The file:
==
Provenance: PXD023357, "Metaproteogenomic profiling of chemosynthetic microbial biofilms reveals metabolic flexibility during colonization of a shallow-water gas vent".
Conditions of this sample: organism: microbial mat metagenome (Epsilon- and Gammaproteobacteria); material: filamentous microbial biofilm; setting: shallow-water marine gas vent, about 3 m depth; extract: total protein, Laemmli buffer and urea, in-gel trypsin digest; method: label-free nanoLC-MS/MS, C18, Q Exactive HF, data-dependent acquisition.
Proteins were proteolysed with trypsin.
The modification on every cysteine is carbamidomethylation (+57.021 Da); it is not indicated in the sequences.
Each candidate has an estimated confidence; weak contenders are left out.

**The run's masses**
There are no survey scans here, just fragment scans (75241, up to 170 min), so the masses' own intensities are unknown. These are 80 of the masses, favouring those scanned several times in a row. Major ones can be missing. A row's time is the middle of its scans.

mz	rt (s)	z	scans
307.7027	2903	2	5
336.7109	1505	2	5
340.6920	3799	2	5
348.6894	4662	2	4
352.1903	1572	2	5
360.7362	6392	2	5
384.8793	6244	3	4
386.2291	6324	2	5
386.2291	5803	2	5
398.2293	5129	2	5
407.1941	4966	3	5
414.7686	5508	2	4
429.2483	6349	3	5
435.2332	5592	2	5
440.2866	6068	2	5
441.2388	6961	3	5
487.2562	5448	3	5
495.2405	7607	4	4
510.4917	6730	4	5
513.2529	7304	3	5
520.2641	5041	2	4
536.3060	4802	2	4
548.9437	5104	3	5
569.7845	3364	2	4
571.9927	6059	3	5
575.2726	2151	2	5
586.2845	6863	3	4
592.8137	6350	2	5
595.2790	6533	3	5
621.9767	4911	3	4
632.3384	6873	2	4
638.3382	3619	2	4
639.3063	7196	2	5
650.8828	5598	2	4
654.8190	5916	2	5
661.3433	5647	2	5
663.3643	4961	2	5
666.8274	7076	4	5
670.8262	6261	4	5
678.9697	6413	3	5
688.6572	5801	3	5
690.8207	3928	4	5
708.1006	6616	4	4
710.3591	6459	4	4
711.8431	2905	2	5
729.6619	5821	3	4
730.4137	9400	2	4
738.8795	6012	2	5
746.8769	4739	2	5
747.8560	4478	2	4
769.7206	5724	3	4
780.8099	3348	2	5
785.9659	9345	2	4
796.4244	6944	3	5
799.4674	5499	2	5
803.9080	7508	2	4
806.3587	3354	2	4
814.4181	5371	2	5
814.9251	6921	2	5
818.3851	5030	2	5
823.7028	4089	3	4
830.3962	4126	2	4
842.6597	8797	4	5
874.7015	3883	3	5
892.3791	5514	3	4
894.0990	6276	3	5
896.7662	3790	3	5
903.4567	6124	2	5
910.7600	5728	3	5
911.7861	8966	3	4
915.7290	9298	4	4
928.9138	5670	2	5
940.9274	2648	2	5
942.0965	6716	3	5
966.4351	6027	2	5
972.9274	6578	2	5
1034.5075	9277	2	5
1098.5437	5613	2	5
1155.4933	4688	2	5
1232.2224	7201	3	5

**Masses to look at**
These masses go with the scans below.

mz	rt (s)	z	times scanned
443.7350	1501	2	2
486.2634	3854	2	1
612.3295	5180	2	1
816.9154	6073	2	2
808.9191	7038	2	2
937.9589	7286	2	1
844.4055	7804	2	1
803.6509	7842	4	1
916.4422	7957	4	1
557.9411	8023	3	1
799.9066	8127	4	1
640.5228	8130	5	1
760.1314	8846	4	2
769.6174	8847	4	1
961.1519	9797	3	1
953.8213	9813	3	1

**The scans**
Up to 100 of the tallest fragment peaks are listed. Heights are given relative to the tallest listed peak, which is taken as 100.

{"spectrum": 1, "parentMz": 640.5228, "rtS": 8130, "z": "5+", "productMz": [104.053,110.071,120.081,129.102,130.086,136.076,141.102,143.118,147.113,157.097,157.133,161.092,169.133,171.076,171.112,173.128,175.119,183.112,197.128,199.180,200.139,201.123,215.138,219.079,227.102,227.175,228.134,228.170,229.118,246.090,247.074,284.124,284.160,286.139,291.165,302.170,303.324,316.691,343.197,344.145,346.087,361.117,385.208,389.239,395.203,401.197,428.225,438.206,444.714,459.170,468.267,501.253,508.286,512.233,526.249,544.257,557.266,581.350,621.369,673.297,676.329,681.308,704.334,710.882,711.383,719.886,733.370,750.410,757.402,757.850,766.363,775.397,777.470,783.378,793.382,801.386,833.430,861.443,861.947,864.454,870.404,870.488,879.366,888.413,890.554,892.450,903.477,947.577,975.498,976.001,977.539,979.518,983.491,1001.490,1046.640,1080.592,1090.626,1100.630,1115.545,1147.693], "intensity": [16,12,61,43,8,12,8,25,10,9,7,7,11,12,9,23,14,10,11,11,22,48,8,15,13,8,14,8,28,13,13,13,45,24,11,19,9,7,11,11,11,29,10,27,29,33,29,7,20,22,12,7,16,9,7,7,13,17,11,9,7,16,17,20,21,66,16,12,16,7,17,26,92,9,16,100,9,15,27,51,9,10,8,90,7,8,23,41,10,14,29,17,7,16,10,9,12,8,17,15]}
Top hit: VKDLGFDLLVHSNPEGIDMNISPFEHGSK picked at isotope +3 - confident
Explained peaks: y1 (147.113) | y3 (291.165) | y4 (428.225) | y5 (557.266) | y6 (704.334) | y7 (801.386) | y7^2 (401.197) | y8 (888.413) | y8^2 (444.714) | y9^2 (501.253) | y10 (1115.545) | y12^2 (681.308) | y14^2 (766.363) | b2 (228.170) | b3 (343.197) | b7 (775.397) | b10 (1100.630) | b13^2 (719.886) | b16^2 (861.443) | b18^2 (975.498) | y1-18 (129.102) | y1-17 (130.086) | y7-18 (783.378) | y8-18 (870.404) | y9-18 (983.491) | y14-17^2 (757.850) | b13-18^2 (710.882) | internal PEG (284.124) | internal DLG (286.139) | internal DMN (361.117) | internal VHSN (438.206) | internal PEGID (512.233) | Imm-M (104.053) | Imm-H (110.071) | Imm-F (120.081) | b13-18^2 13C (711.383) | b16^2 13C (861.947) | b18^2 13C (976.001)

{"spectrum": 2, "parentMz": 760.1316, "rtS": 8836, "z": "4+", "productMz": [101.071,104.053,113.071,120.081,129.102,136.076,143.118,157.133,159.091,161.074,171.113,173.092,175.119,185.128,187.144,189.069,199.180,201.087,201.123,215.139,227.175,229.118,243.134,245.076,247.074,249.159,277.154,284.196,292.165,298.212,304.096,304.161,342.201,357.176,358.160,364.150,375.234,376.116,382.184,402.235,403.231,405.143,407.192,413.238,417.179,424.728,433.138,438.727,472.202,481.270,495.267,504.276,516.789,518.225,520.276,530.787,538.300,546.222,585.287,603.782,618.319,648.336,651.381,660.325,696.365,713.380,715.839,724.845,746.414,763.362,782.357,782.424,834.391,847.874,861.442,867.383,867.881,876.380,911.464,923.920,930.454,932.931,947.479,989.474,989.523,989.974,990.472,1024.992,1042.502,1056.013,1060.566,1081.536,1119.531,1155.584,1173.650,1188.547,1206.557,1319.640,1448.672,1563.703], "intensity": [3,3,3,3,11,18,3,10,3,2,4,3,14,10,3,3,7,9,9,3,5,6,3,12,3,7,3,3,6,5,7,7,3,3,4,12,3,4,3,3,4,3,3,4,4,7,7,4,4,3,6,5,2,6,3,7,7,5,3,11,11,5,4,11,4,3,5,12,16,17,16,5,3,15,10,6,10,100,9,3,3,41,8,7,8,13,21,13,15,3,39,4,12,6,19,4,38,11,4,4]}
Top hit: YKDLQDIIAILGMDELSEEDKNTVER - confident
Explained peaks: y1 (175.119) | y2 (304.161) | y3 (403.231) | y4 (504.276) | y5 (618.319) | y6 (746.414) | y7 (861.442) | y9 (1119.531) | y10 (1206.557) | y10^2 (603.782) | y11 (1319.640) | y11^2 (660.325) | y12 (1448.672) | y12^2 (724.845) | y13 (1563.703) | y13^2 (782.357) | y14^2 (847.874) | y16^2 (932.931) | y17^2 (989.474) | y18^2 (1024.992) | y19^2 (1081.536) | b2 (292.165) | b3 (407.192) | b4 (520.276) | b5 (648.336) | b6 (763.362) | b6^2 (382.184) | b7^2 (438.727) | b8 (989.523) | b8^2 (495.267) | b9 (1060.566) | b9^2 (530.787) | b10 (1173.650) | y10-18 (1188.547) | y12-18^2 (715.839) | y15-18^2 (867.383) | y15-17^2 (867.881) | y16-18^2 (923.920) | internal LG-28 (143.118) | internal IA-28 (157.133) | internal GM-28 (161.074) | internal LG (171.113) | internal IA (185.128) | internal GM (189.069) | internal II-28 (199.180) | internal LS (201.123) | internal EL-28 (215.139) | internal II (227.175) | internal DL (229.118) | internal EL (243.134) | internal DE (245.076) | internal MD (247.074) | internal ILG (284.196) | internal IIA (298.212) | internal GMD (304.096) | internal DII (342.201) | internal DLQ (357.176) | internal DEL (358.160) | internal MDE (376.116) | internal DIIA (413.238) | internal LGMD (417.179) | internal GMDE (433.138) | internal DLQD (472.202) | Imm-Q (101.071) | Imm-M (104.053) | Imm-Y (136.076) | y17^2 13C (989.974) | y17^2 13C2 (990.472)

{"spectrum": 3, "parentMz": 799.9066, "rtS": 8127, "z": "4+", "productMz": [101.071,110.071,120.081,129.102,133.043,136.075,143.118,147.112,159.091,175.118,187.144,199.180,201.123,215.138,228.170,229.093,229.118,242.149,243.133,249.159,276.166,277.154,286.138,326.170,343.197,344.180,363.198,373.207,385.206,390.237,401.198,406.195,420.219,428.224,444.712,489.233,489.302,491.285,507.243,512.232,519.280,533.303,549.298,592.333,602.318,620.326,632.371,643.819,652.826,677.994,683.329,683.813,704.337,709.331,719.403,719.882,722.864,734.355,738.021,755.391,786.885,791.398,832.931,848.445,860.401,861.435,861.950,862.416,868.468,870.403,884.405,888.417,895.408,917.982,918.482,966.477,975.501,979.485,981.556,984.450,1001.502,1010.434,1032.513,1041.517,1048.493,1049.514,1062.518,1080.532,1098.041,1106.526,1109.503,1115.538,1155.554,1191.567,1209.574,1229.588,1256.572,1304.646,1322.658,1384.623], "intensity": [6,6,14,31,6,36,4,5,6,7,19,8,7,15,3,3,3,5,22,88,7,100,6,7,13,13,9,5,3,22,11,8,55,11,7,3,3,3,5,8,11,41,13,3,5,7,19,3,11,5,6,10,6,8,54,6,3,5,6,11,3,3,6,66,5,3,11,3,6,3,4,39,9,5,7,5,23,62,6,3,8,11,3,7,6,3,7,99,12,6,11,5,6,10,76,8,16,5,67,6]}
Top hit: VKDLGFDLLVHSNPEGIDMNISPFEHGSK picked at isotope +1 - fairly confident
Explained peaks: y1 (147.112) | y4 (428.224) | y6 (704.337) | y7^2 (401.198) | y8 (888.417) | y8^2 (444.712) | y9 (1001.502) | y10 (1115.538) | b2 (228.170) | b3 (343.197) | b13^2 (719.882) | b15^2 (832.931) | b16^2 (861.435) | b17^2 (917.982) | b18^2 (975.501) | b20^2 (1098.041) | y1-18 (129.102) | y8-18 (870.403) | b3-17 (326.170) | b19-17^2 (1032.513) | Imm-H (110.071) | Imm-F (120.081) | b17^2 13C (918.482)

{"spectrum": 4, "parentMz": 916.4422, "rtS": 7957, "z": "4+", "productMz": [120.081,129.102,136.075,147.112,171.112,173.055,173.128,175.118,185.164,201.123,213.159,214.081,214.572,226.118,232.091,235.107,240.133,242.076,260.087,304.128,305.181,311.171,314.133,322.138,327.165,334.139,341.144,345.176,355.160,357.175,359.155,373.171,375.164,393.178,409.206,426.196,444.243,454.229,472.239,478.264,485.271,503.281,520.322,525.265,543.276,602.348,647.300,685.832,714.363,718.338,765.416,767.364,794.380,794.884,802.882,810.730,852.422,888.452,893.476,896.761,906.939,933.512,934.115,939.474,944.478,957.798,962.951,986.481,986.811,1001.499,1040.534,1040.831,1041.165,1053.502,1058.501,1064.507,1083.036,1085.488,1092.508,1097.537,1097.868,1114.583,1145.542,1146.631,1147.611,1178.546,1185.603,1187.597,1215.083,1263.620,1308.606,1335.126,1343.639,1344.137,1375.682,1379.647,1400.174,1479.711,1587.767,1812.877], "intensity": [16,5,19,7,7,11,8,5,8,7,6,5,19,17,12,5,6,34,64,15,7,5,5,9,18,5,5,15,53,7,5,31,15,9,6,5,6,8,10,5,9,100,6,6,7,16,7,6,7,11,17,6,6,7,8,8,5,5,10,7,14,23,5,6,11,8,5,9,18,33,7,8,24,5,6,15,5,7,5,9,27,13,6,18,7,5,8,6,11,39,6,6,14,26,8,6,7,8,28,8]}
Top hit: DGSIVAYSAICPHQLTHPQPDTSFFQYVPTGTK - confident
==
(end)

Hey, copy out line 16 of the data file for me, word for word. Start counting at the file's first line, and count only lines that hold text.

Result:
386.2291	6324	2	5